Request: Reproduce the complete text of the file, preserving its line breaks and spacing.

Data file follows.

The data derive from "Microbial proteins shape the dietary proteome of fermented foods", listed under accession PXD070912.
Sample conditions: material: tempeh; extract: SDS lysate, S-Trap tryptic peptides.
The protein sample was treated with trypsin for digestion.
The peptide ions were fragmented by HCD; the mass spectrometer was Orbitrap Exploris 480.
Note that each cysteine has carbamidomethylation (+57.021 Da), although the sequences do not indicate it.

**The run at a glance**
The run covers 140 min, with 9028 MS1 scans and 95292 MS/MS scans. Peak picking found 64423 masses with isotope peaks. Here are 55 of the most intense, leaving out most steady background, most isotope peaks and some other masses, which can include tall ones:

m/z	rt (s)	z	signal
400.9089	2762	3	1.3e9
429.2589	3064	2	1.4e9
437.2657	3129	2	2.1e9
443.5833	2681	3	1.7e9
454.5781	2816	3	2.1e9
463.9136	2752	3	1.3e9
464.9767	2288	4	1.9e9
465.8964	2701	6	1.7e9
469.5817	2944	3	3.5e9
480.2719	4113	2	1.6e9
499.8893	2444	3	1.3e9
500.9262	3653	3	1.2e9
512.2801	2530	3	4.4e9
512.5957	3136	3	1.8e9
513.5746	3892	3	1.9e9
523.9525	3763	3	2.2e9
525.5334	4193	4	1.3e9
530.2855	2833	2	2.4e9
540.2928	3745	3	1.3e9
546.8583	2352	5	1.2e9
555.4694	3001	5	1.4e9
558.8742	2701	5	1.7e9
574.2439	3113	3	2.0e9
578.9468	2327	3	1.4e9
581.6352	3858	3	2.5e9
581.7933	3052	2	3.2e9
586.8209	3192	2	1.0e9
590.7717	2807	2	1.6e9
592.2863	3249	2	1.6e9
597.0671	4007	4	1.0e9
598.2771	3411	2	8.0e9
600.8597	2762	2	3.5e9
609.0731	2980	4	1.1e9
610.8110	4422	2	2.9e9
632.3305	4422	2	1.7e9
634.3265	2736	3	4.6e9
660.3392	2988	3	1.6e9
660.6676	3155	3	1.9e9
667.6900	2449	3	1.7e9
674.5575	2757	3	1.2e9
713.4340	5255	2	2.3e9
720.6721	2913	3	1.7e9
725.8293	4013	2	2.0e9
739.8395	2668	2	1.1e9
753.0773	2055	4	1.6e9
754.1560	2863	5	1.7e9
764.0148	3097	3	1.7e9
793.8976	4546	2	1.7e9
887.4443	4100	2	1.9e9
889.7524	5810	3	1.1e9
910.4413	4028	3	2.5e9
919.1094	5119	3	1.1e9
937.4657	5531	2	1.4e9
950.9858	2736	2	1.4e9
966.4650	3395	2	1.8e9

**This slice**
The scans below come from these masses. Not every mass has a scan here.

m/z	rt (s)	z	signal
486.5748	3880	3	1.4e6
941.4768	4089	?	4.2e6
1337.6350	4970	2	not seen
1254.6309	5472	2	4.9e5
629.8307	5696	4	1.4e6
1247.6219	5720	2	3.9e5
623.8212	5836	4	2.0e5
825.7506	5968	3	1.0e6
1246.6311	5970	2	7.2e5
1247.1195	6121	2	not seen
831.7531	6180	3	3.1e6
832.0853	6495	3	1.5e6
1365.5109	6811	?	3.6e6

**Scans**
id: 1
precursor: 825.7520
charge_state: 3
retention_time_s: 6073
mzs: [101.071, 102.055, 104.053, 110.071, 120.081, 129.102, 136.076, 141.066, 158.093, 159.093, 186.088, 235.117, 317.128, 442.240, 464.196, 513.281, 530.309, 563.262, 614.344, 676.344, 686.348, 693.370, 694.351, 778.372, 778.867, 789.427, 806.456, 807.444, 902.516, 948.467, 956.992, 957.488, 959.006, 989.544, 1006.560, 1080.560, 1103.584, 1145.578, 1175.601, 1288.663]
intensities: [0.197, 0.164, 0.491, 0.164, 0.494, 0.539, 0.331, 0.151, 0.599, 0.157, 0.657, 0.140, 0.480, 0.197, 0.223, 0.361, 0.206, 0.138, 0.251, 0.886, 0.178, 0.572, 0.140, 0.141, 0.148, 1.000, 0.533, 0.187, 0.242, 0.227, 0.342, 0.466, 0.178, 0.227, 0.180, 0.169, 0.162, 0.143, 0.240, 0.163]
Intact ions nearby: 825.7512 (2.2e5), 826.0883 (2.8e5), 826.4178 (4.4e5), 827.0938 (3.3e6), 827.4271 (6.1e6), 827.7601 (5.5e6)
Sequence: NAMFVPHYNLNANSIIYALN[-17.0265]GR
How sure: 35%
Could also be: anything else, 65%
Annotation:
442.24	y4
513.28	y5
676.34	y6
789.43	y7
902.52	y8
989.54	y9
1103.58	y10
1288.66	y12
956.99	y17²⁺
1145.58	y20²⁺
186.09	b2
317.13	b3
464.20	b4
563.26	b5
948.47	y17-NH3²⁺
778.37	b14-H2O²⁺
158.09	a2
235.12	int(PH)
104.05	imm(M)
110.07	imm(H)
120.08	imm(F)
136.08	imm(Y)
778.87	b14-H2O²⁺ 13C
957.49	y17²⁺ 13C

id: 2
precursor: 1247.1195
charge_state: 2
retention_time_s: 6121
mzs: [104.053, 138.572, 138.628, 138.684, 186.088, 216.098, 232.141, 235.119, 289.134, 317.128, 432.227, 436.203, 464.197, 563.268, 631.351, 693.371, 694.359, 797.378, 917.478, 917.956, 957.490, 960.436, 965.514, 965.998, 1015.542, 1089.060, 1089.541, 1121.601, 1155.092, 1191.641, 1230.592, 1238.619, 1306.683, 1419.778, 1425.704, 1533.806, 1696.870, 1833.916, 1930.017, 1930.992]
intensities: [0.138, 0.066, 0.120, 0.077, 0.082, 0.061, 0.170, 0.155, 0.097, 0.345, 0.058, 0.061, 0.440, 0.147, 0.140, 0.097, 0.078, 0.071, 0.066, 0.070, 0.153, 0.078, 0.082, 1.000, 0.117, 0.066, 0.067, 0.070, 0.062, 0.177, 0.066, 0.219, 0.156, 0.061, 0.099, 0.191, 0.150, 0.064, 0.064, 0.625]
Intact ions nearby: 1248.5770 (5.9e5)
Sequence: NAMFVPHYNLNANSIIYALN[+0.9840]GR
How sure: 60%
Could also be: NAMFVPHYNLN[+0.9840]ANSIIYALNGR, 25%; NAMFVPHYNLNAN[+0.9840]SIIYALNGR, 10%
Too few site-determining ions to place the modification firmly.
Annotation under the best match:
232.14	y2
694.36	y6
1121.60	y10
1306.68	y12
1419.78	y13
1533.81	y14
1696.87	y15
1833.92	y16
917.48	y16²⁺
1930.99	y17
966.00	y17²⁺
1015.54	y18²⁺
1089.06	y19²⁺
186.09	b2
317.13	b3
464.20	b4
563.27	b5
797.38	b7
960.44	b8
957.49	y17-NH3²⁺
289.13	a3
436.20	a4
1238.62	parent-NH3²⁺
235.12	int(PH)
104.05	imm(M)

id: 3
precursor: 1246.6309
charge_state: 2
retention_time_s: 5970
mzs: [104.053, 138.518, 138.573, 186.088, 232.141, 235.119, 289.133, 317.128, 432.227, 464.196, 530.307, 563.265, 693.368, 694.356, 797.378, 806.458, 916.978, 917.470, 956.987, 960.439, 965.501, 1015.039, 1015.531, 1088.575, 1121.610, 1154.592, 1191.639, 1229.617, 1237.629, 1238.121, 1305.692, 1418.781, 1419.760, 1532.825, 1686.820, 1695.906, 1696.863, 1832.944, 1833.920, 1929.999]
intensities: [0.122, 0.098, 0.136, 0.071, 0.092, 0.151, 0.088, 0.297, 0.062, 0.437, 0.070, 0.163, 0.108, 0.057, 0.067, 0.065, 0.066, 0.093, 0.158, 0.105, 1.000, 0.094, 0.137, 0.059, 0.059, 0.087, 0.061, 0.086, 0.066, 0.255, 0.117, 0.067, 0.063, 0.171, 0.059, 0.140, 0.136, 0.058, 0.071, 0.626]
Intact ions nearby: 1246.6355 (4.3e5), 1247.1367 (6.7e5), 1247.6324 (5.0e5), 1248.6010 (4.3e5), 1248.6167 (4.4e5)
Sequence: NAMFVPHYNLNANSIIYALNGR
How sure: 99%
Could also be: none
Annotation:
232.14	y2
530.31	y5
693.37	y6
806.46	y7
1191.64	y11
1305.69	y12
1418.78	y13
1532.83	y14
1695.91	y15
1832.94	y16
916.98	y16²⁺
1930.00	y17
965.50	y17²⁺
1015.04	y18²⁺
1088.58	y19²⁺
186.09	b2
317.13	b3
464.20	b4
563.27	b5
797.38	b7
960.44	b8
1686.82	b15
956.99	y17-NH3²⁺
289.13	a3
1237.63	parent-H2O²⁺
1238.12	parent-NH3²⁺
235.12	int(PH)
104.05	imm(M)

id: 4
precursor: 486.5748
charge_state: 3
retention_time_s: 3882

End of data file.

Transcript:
The data derive from "Microbial proteins shape the dietary proteome of fermented foods", listed under accession PXD070912.
Sample conditions: material: tempeh; extract: SDS lysate, S-Trap tryptic peptides.
The protein sample was treated with trypsin for digestion.
The peptide ions were fragmented by HCD; the mass spectrometer was Orbitrap Exploris 480.
Note that each cysteine has carbamidomethylation (+57.021 Da), although the sequences do not indicate it.

**The run at a glance**
The run covers 140 min, with 9028 MS1 scans and 95292 MS/MS scans. Peak picking found 64423 masses with isotope peaks. Here are 55 of the most intense, leaving out most steady background, most isotope peaks and some other masses, which can include tall ones:

m/z	rt (s)	z	signal
400.9089	2762	3	1.3e9
429.2589	3064	2	1.4e9
437.2657	3129	2	2.1e9
443.5833	2681	3	1.7e9
454.5781	2816	3	2.1e9
463.9136	2752	3	1.3e9
464.9767	2288	4	1.9e9
465.8964	2701	6	1.7e9
469.5817	2944	3	3.5e9
480.2719	4113	2	1.6e9
499.8893	2444	3	1.3e9
500.9262	3653	3	1.2e9
512.2801	2530	3	4.4e9
512.5957	3136	3	1.8e9
513.5746	3892	3	1.9e9
523.9525	3763	3	2.2e9
525.5334	4193	4	1.3e9
530.2855	2833	2	2.4e9
540.2928	3745	3	1.3e9
546.8583	2352	5	1.2e9
555.4694	3001	5	1.4e9
558.8742	2701	5	1.7e9
574.2439	3113	3	2.0e9
578.9468	2327	3	1.4e9
581.6352	3858	3	2.5e9
581.7933	3052	2	3.2e9
586.8209	3192	2	1.0e9
590.7717	2807	2	1.6e9
592.2863	3249	2	1.6e9
597.0671	4007	4	1.0e9
598.2771	3411	2	8.0e9
600.8597	2762	2	3.5e9
609.0731	2980	4	1.1e9
610.8110	4422	2	2.9e9
632.3305	4422	2	1.7e9
634.3265	2736	3	4.6e9
660.3392	2988	3	1.6e9
660.6676	3155	3	1.9e9
667.6900	2449	3	1.7e9
674.5575	2757	3	1.2e9
713.4340	5255	2	2.3e9
720.6721	2913	3	1.7e9
725.8293	4013	2	2.0e9
739.8395	2668	2	1.1e9
753.0773	2055	4	1.6e9
754.1560	2863	5	1.7e9
764.0148	3097	3	1.7e9
793.8976	4546	2	1.7e9
887.4443	4100	2	1.9e9
889.7524	5810	3	1.1e9
910.4413	4028	3	2.5e9
919.1094	5119	3	1.1e9
937.4657	5531	2	1.4e9
950.9858	2736	2	1.4e9
966.4650	3395	2	1.8e9

**This slice**
The scans below come from these masses. Not every mass has a scan here.

m/z	rt (s)	z	signal
486.5748	3880	3	1.4e6
941.4768	4089	?	4.2e6
1337.6350	4970	2	not seen
1254.6309	5472	2	4.9e5
629.8307	5696	4	1.4e6
1247.6219	5720	2	3.9e5
623.8212	5836	4	2.0e5
825.7506	5968	3	1.0e6
1246.6311	5970	2	7.2e5
1247.1195	6121	2	not seen
831.7531	6180	3	3.1e6
832.0853	6495	3	1.5e6
1365.5109	6811	?	3.6e6

**Scans**
id: 1
precursor: 825.7520
charge_state: 3
retention_time_s: 6073
mzs: [101.071, 102.055, 104.053, 110.071, 120.081, 129.102, 136.076, 141.066, 158.093, 159.093, 186.088, 235.117, 317.128, 442.240, 464.196, 513.281, 530.309, 563.262, 614.344, 676.344, 686.348, 693.370, 694.351, 778.372, 778.867, 789.427, 806.456, 807.444, 902.516, 948.467, 956.992, 957.488, 959.006, 989.544, 1006.560, 1080.560, 1103.584, 1145.578, 1175.601, 1288.663]
intensities: [0.197, 0.164, 0.491, 0.164, 0.494, 0.539, 0.331, 0.151, 0.599, 0.157, 0.657, 0.140, 0.480, 0.197, 0.223, 0.361, 0.206, 0.138, 0.251, 0.886, 0.178, 0.572, 0.140, 0.141, 0.148, 1.000, 0.533, 0.187, 0.242, 0.227, 0.342, 0.466, 0.178, 0.227, 0.180, 0.169, 0.162, 0.143, 0.240, 0.163]
Intact ions nearby: 825.7512 (2.2e5), 826.0883 (2.8e5), 826.4178 (4.4e5), 827.0938 (3.3e6), 827.4271 (6.1e6), 827.7601 (5.5e6)
Sequence: NAMFVPHYNLNANSIIYALN[-17.0265]GR
How sure: 35%
Could also be: anything else, 65%
Annotation:
442.24	y4
513.28	y5
676.34	y6
789.43	y7
902.52	y8
989.54	y9
1103.58	y10
1288.66	y12
956.99	y17²⁺
1145.58	y20²⁺
186.09	b2
317.13	b3
464.20	b4
563.26	b5
948.47	y17-NH3²⁺
778.37	b14-H2O²⁺
158.09	a2
235.12	int(PH)
104.05	imm(M)
110.07	imm(H)
120.08	imm(F)
136.08	imm(Y)
778.87	b14-H2O²⁺ 13C
957.49	y17²⁺ 13C

id: 2
precursor: 1247.1195
charge_state: 2
retention_time_s: 6121
mzs: [104.053, 138.572, 138.628, 138.684, 186.088, 216.098, 232.141, 235.119, 289.134, 317.128, 432.227, 436.203, 464.197, 563.268, 631.351, 693.371, 694.359, 797.378, 917.478, 917.956, 957.490, 960.436, 965.514, 965.998, 1015.542, 1089.060, 1089.541, 1121.601, 1155.092, 1191.641, 1230.592, 1238.619, 1306.683, 1419.778, 1425.704, 1533.806, 1696.870, 1833.916, 1930.017, 1930.992]
intensities: [0.138, 0.066, 0.120, 0.077, 0.082, 0.061, 0.170, 0.155, 0.097, 0.345, 0.058, 0.061, 0.440, 0.147, 0.140, 0.097, 0.078, 0.071, 0.066, 0.070, 0.153, 0.078, 0.082, 1.000, 0.117, 0.066, 0.067, 0.070, 0.062, 0.177, 0.066, 0.219, 0.156, 0.061, 0.099, 0.191, 0.150, 0.064, 0.064, 0.625]
Intact ions nearby: 1248.5770 (5.9e5)
Sequence: NAMFVPHYNLNANSIIYALN[+0.9840]GR
How sure: 60%
Could also be: NAMFVPHYNLN[+0.9840]ANSIIYALNGR, 25%; NAMFVPHYNLNAN[+0.9840]SIIYALNGR, 10%
Too few site-determining ions to place the modification firmly.
Annotation under the best match:
232.14	y2
694.36	y6
1121.60	y10
1306.68	y12
1419.78	y13
1533.81	y14
1696.87	y15
1833.92	y16
917.48	y16²⁺
1930.99	y17
966.00	y17²⁺
1015.54	y18²⁺
1089.06	y19²⁺
186.09	b2
317.13	b3
464.20	b4
563.27	b5
797.38	b7
960.44	b8
957.49	y17-NH3²⁺
289.13	a3
436.20	a4
1238.62	parent-NH3²⁺
235.12	int(PH)
104.05	imm(M)

id: 3
precursor: 1246.6309
charge_state: 2
retention_time_s: 5970
mzs: [104.053, 138.518, 138.573, 186.088, 232.141, 235.119, 289.133, 317.128, 432.227, 464.196, 530.307, 563.265, 693.368, 694.356, 797.378, 806.458, 916.978, 917.470, 956.987, 960.439, 965.501, 1015.039, 1015.531, 1088.575, 1121.610, 1154.592, 1191.639, 1229.617, 1237.629, 1238.121, 1305.692, 1418.781, 1419.760, 1532.825, 1686.820, 1695.906, 1696.863, 1832.944, 1833.920, 1929.999]
intensities: [0.122, 0.098, 0.136, 0.071, 0.092, 0.151, 0.088, 0.297, 0.062, 0.437, 0.070, 0.163, 0.108, 0.057, 0.067, 0.065, 0.066, 0.093, 0.158, 0.105, 1.000, 0.094, 0.137, 0.059, 0.059, 0.087, 0.061, 0.086, 0.066, 0.255, 0.117, 0.067, 0.063, 0.171, 0.059, 0.140, 0.136, 0.058, 0.071, 0.626]
Intact ions nearby: 1246.6355 (4.3e5), 1247.1367 (6.7e5), 1247.6324 (5.0e5), 1248.6010 (4.3e5), 1248.6167 (4.4e5)
Sequence: NAMFVPHYNLNANSIIYALNGR
How sure: 99%
Could also be: none
Annotation:
232.14	y2
530.31	y5
693.37	y6
806.46	y7
1191.64	y11
1305.69	y12
1418.78	y13
1532.83	y14
1695.91	y15
1832.94	y16
916.98	y16²⁺
1930.00	y17
965.50	y17²⁺
1015.04	y18²⁺
1088.58	y19²⁺
186.09	b2
317.13	b3
464.20	b4
563.27	b5
797.38	b7
960.44	b8
1686.82	b15
956.99	y17-NH3²⁺
289.13	a3
1237.63	parent-H2O²⁺
1238.12	parent-NH3²⁺
235.12	int(PH)
104.05	imm(M)

id: 4
precursor: 486.5748
charge_state: 3
retention_time_s: 3882